COCKED AND LOADED: It looks like Hearst will win the race to bring a British-style weekly men’s magazine to the U.S. At a focus group this week in New York, participants were shown two different prototypes for a new title called Bullet. According to a source who saw one of the prototypes, the editorial content consisted of photos of scantily clad women, real-life action stories, sports news and TV listings. It did not, however, feature any nudity — a staple of Nuts and Zoo, the successful men’s weeklies started last year in the U.K. “It was very Maxim looking,” said the source — hardly surprising, given that the project is being headed up by Keith Blanchard, Maxim’s former editor in chief. Collaborating with him on it is Todd Detweiler, another Maxim veteran who most recently worked in Rolling Stone’s art department. The focus group members were asked how willing they would be to buy Bullet at two different price points, $1.99 and $2.99.
Another former Maxim editor in chief, Mark Golin, is said to be working on a weekly men’s title at Time Inc. (which publishes Nuts through its U.K. subsidiary, IPC). According to two sources familiar with that project, it is nowhere near a launch, but another start-up Golin is overseeing — a Web site that would be aimed at the same audience of young men — is close to getting the green light.
— Jeff Bercovici
OVERSHARING: Bonnie Fuller is not much for long-form journalism, but long book titles are apparently another story. As of this week, her long-awaited memoir-slash-self-help volume not only has a publication date — April 11, 2006 — but a new title: “The Joys of Much Too Much: Go For the Big Life — The Great Career, The Perfect Guy and Everything Else You Ever Wanted (Even If You’re Afraid You Don’t Have What It Takes).” Including the part in parenthesis, which will appear on the cover but won’t be part of the book’s official title, that comes out to 33 words — three longer than its original working title, “From Geek to Oh My Goddess: How to Get the Big Career and the Big Love Life and the Big Family — Even If You Have a Big Loser Complex Inside.”
This story first appeared in the July 21, 2005 issue of WWD. Subscribe Today.
Fuller started work on the book, which will be published by Simon & Schuster’s Fireside imprint, shortly after leaving Glamour in 2001. Since then, she has changed jobs twice, becoming editor in chief of Us Weekly, then editorial director of American Media. “I draw from my own experiences, and I talk about the experiences of some other women I know, too,” said Fuller of the manuscript.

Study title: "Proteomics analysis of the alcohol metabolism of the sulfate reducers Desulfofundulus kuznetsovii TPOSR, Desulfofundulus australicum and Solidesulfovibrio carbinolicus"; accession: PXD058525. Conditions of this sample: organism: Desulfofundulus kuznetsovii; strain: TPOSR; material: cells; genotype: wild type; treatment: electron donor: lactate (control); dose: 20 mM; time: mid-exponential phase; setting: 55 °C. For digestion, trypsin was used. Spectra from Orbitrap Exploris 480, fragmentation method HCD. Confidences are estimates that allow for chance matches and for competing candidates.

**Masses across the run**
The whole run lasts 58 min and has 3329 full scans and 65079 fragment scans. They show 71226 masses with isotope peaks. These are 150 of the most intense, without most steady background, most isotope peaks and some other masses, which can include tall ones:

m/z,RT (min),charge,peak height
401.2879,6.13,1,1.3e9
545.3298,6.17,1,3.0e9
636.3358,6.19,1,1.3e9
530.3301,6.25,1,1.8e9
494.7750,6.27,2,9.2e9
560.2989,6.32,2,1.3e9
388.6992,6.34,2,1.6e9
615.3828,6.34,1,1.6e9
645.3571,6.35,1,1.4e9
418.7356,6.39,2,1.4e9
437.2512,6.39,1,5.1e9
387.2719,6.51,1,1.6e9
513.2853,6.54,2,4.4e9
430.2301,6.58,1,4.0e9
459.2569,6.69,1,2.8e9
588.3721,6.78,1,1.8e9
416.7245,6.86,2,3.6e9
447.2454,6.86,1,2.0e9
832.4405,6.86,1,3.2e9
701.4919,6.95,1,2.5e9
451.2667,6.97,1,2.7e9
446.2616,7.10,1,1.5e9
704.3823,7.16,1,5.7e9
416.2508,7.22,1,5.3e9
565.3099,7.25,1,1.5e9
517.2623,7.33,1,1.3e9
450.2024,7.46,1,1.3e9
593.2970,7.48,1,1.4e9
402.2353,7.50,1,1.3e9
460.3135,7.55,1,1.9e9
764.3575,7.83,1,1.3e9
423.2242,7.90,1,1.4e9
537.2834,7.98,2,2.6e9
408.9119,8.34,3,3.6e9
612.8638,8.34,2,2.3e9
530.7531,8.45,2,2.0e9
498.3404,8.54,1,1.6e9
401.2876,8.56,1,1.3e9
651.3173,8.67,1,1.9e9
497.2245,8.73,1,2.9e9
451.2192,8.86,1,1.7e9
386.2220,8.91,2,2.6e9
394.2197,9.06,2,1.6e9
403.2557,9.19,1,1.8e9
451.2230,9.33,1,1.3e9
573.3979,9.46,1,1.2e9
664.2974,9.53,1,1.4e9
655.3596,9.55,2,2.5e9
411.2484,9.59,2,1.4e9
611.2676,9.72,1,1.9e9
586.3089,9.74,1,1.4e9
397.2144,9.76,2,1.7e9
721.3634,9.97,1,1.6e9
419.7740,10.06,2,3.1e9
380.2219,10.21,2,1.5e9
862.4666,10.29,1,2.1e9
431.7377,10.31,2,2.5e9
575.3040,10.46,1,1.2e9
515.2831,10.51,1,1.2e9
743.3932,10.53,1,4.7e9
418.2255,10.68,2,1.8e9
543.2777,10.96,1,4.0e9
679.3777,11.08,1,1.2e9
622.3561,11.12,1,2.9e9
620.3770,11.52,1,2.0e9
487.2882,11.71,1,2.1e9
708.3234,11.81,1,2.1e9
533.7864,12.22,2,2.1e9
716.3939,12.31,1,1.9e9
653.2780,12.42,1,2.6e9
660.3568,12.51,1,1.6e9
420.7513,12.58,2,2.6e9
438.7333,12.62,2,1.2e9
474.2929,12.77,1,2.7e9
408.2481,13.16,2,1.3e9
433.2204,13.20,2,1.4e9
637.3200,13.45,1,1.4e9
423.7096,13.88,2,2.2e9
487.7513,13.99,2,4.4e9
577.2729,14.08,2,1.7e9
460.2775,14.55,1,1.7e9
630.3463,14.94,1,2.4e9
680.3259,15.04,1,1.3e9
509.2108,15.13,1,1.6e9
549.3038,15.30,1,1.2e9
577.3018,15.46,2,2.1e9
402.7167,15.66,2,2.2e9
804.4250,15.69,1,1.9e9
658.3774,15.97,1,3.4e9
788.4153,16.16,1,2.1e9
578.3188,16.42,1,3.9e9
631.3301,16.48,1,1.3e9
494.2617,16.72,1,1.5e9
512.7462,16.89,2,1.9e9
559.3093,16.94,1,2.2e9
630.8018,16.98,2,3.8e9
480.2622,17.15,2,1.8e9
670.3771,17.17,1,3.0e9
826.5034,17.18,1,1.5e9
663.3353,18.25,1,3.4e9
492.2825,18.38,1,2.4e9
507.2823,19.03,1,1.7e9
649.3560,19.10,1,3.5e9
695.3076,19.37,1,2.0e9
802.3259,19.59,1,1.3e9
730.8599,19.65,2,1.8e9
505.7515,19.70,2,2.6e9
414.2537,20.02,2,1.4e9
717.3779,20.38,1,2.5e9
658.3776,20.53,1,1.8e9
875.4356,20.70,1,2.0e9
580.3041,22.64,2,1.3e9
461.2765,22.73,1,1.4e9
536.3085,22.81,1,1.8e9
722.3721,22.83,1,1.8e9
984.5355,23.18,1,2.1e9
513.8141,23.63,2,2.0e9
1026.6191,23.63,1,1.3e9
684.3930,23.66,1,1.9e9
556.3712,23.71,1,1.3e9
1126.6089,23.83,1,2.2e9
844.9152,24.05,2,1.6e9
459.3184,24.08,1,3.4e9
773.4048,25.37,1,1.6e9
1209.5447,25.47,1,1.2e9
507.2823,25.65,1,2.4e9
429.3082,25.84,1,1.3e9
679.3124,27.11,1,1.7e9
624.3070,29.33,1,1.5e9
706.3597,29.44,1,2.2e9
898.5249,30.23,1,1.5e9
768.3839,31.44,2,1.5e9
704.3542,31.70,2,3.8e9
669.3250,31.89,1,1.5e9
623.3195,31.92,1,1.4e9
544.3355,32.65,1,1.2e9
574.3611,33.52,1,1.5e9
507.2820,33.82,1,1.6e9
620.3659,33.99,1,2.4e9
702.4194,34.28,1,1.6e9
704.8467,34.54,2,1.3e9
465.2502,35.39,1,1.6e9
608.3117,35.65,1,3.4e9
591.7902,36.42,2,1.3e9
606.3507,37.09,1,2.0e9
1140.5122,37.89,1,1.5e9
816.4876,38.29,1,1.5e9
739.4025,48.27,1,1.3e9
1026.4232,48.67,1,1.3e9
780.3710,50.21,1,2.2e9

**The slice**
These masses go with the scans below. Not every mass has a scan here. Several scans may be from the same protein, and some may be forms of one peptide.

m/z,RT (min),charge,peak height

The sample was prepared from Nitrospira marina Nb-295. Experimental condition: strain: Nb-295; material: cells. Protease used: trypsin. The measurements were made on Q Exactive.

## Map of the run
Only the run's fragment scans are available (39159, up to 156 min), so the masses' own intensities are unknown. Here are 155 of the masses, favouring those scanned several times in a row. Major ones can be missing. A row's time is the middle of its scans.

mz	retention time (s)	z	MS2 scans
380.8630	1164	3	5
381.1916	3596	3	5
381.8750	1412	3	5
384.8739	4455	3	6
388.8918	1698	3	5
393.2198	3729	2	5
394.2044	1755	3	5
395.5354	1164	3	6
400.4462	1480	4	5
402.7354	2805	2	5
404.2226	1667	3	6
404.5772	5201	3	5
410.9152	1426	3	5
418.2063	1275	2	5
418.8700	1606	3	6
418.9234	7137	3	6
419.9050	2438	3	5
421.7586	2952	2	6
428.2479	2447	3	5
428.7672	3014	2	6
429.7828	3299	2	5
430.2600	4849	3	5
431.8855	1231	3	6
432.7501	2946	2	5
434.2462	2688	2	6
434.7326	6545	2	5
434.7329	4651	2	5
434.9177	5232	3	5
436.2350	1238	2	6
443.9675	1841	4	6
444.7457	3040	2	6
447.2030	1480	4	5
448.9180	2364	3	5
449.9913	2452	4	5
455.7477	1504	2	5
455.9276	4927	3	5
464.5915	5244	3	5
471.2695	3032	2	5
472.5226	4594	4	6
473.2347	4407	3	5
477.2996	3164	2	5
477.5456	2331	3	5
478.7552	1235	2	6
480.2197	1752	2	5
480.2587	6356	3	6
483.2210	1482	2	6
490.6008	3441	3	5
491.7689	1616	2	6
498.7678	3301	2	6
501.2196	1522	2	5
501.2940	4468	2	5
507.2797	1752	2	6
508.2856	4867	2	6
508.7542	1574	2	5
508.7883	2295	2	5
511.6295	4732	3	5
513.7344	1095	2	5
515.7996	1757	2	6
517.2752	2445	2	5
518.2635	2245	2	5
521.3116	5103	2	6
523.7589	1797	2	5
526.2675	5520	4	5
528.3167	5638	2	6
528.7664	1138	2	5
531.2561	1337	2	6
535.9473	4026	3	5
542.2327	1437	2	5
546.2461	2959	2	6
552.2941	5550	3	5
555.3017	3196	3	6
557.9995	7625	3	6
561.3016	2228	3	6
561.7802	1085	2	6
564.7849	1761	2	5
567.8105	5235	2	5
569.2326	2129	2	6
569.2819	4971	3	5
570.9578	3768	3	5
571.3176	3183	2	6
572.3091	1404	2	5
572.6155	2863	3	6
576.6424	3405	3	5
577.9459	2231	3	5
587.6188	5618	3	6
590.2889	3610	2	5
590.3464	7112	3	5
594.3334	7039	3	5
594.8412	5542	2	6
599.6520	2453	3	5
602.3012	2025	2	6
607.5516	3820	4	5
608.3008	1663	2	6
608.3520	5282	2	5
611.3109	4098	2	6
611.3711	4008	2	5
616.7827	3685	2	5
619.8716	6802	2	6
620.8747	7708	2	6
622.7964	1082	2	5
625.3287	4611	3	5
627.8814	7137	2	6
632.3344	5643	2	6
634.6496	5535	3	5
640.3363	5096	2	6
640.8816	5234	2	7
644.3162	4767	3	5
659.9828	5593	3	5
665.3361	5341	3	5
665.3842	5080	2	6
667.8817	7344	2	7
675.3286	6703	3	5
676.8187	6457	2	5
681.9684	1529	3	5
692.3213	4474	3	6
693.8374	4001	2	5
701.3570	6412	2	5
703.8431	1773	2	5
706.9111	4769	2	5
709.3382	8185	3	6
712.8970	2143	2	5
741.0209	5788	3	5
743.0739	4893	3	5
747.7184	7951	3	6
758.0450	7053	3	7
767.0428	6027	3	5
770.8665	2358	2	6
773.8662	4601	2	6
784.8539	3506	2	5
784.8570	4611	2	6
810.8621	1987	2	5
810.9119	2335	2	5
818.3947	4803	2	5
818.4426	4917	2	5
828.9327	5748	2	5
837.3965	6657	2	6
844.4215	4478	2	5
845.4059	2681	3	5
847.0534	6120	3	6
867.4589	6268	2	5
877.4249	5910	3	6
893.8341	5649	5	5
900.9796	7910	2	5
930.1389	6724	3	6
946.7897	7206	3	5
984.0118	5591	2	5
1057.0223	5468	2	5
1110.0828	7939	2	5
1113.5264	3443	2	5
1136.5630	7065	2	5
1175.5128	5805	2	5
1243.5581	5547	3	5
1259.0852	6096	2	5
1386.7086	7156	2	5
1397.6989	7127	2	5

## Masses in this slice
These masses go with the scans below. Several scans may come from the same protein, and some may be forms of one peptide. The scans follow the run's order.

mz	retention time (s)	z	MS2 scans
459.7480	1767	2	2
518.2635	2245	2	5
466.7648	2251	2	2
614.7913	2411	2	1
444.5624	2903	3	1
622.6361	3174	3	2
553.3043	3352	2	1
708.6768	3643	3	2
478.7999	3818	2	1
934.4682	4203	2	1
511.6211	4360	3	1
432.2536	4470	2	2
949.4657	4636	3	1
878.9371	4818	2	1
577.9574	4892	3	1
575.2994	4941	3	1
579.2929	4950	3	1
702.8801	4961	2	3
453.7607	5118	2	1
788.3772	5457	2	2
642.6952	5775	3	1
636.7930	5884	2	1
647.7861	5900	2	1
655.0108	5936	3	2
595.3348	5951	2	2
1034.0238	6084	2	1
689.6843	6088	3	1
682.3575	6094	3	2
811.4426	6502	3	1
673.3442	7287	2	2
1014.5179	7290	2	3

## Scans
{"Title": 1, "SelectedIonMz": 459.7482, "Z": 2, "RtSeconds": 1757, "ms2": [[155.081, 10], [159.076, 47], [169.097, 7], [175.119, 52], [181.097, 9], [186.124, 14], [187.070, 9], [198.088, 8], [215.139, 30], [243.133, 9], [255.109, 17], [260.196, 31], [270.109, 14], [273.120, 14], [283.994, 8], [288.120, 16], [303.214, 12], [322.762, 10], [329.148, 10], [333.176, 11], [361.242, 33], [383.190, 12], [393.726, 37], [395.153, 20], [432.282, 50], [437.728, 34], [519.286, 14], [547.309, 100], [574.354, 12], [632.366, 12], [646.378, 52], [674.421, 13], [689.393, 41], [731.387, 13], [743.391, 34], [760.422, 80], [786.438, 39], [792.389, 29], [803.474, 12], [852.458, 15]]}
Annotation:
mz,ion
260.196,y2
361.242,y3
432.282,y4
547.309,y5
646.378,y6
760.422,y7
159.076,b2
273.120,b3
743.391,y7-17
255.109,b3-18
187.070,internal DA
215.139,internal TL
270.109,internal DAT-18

Two words that won’t appear on the cover are Pat Mulcahey — the name of the book’s ghostwriter. According to a Simon & Schuster source, a draft that Fuller and Mulcahey turned in last year was edited “from top to bottom.” A spokeswoman for the publisher declined to comment on the editing process, saying, “The book that we’ve got now is the book we’ve always wanted.”
THE SEDUCTION CHRONICLES: On Wednesday in London, Lewis Lapham, editor of Harper’s, took the stand as a witness for the defense in Roman Polanski’s libel action against Vanity Fair. The case, which started on Monday and is set to last five to seven days, is the first in the U.K. where a claimant is taking part in a libel trial by video link from outside the country.
Lapham had originally told VF in a 2002 article about New York restaurant Elaine’s that Polanski had made certain sexual overtures to a Norwegian model a few weeks after his wife Sharon Tate’s murder in 1969. On Wednesday in London’s High Court, Lapham replayed the night in question, saying Polanski walked into Elaine’s, sat down at his table, and started talking to model Beatte Telle. “He began to talk to her in a forward way,” Lapham told the jury. “At one point he had his hand on her leg and said to her: ‘I can put you in the movies, I can make you the next Sharon Tate.’” Lapham said he remembered the words because they were “tasteless and vulgar.”
Polanski testified from Paris earlier this week refuting the story, and on Tuesday, Mia Farrow corroborated his version of the events. While Polanski has refused to appear in court for fear of arrest and extradition to the U.S., he and his lawyers made a wise choice of country in which to sue. The U.K. libel laws are far more stringent than those in the U.S., and favor the plaintiff rather than the defendant.
— Samantha Conti